Nose 18 includes a body 66 rearward of front end 58 (
Also, in a preferred embodiment, at least one of the body surfaces 68-71 and socket walls 78-81 (and preferably all of them) have mutually bowed configurations (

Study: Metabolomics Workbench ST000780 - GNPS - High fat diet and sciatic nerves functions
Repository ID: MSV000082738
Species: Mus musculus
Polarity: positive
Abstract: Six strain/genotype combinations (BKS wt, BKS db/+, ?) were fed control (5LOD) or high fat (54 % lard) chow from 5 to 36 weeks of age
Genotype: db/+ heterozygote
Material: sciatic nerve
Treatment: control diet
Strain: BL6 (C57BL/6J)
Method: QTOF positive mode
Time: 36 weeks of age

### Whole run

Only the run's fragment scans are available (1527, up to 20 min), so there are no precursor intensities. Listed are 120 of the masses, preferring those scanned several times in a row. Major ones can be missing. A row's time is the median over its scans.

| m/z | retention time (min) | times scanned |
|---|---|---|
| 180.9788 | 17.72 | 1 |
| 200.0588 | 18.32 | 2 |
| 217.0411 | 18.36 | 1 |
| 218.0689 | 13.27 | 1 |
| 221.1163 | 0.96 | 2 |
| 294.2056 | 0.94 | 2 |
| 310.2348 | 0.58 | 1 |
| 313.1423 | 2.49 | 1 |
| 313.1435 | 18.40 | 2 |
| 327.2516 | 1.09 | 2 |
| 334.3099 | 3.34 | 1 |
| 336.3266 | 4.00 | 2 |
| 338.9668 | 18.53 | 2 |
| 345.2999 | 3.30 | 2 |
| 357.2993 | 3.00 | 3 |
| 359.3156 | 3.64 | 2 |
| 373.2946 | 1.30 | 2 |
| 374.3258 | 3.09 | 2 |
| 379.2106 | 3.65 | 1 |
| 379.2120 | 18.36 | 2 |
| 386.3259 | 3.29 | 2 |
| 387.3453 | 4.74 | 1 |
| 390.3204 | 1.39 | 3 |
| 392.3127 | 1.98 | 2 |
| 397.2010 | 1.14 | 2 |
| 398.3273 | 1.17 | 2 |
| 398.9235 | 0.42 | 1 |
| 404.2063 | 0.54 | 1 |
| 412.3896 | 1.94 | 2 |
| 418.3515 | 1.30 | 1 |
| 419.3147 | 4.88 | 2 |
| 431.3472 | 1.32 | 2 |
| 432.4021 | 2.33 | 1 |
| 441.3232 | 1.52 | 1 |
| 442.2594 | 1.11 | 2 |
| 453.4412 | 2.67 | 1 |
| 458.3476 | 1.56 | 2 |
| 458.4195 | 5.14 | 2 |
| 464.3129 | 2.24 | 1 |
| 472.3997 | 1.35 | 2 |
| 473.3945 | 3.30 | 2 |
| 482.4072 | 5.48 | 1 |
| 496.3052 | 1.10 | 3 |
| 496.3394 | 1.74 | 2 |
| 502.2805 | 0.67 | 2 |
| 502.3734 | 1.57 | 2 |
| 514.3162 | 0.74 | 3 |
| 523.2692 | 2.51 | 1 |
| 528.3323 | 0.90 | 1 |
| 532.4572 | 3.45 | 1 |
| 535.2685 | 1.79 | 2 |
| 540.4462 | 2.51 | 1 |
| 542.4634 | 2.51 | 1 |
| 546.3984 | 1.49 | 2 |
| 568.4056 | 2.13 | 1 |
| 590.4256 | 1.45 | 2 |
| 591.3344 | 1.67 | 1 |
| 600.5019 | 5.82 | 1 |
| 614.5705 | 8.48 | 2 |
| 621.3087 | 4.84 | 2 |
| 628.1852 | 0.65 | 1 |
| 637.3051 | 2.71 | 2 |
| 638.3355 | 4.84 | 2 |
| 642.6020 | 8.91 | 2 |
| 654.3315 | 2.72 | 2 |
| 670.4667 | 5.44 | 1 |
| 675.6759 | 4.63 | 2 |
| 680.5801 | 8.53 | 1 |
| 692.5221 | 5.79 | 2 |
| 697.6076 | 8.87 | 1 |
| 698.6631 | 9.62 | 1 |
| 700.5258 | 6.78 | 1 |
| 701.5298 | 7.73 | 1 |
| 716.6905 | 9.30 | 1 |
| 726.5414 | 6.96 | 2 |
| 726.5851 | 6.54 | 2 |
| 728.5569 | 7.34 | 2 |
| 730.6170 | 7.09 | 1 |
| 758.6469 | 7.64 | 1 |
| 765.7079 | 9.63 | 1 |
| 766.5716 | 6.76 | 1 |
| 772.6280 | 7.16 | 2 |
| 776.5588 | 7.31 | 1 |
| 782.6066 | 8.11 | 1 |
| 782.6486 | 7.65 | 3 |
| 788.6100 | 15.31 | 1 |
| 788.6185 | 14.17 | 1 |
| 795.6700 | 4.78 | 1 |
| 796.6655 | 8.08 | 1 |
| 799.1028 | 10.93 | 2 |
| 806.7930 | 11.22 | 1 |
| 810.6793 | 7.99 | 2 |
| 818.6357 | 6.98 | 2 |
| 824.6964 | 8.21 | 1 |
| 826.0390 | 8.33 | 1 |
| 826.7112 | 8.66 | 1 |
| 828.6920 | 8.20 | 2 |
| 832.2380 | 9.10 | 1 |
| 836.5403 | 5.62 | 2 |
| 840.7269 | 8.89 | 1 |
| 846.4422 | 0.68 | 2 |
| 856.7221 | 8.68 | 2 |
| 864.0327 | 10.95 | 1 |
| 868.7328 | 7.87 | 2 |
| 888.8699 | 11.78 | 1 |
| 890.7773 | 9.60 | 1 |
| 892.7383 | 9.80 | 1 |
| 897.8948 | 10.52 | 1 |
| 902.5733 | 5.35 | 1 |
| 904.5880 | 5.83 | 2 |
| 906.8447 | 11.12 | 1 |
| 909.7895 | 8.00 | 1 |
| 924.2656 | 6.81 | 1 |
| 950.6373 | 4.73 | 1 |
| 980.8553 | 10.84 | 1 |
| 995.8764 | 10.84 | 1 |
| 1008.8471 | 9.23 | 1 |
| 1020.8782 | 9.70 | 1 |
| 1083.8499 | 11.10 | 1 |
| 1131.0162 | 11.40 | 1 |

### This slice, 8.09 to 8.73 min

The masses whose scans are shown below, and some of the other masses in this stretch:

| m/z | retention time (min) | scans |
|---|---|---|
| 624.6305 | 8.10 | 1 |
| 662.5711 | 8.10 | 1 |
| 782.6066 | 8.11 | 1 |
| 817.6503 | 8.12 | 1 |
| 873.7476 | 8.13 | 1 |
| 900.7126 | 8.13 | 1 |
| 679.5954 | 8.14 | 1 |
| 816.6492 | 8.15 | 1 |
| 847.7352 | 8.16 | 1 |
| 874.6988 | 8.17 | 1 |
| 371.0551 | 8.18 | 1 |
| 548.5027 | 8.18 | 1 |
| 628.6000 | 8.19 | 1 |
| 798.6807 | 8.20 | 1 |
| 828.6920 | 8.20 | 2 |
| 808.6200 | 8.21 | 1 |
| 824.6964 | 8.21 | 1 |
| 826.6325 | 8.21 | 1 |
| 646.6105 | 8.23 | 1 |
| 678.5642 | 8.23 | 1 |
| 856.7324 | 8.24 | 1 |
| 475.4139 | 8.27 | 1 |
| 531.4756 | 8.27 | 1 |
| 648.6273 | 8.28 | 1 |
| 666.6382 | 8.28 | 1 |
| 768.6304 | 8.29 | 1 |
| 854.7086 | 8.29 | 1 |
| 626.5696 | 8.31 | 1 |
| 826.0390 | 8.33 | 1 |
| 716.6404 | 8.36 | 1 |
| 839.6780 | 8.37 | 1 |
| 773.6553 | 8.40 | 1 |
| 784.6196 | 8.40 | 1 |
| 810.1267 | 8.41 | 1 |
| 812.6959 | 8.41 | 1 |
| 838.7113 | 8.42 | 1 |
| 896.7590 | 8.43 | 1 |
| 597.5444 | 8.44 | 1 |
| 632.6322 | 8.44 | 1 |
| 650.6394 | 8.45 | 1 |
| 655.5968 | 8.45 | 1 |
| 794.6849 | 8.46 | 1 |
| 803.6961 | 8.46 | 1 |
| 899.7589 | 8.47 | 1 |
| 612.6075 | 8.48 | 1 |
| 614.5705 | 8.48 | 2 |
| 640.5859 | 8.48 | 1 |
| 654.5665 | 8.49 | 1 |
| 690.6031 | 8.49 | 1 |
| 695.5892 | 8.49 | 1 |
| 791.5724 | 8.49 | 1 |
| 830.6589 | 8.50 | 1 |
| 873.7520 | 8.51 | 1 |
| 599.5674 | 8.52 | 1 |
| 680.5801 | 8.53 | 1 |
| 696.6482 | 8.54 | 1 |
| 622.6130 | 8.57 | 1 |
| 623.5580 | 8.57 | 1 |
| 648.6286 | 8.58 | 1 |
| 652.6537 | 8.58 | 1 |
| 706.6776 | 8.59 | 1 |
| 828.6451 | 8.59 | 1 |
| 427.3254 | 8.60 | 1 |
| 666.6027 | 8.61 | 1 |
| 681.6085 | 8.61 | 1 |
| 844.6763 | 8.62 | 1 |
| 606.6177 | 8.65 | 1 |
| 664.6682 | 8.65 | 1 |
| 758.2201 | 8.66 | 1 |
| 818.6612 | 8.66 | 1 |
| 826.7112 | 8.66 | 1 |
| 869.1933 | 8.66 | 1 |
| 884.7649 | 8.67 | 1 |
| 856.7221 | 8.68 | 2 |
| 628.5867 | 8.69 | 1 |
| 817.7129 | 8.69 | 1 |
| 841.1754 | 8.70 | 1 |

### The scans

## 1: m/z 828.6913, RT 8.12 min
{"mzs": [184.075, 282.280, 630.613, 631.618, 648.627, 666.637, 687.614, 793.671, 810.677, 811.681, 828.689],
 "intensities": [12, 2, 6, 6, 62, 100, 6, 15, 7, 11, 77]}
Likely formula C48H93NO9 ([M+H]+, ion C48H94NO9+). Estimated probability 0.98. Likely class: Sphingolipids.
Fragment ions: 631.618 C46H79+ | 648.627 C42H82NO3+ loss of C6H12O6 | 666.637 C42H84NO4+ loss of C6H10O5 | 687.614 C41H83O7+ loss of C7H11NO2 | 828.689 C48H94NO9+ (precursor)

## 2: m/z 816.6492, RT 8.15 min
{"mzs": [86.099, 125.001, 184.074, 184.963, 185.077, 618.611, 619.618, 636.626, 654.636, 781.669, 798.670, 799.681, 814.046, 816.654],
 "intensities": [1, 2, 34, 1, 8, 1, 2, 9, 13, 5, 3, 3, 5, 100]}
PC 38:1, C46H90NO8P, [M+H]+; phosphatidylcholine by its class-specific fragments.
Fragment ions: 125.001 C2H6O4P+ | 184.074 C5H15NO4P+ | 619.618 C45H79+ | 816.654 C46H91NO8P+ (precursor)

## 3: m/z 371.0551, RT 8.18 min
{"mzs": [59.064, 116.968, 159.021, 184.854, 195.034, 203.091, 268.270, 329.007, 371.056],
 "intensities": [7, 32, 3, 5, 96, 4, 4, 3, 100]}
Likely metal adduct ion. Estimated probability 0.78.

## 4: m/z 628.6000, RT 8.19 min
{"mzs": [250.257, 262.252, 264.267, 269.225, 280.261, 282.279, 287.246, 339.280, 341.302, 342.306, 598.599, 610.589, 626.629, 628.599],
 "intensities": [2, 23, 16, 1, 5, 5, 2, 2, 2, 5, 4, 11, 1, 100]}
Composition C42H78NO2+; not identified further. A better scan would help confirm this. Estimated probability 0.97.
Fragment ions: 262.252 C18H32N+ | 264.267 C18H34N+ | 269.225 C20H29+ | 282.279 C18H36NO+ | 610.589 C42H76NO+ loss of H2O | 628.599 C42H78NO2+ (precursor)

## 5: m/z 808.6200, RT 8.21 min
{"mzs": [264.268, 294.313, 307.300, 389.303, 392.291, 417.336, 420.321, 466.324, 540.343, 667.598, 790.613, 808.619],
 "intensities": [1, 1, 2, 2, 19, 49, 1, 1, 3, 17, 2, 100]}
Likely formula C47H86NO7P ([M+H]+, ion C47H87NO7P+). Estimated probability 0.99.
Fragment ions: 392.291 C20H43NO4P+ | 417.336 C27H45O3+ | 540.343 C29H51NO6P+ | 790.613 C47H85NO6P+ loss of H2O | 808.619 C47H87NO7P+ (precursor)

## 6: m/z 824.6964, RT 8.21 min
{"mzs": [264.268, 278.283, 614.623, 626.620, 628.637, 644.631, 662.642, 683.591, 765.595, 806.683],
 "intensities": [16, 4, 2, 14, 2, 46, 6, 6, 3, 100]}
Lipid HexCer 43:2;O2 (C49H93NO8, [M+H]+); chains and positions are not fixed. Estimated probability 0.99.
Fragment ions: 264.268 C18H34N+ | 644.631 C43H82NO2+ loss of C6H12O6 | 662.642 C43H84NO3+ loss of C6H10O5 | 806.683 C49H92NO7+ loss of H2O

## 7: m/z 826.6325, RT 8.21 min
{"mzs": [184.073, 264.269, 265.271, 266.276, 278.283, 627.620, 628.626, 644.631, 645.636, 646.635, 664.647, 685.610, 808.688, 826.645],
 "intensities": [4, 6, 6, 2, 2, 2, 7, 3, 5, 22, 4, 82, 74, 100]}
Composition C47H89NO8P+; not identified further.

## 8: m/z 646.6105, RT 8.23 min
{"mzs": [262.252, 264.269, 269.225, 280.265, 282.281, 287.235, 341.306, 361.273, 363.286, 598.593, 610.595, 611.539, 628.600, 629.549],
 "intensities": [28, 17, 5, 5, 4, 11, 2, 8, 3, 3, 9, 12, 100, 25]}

The use of troughs 84 and projections 86, and particularly those that are gradually curved and extending substantially across the entire widths of the surfaces 68-71 and walls 78-81 eases the assembly of point 14 onto nose 18; i.e., the troughs 84 and projections 86 cooperatively direct point 14 into the proper assembled position on nose 18 during assembly. For example, if point 14 is initially installed on nose 18 out of proper alignment with the nose as it is fit onto the nose, the engagement of projections 86 being received into the troughs 84 will tend to rotate the point into proper alignment as the point is fed rearward onto nose 18. This cooperative effect of troughs 84 and projections 86 greatly eases and speeds installation and the setting of corners 67 into corners 77. Some variations could also be used between the shapes of the socket and the nose so long as the socket predominantly matches the shape of the nose.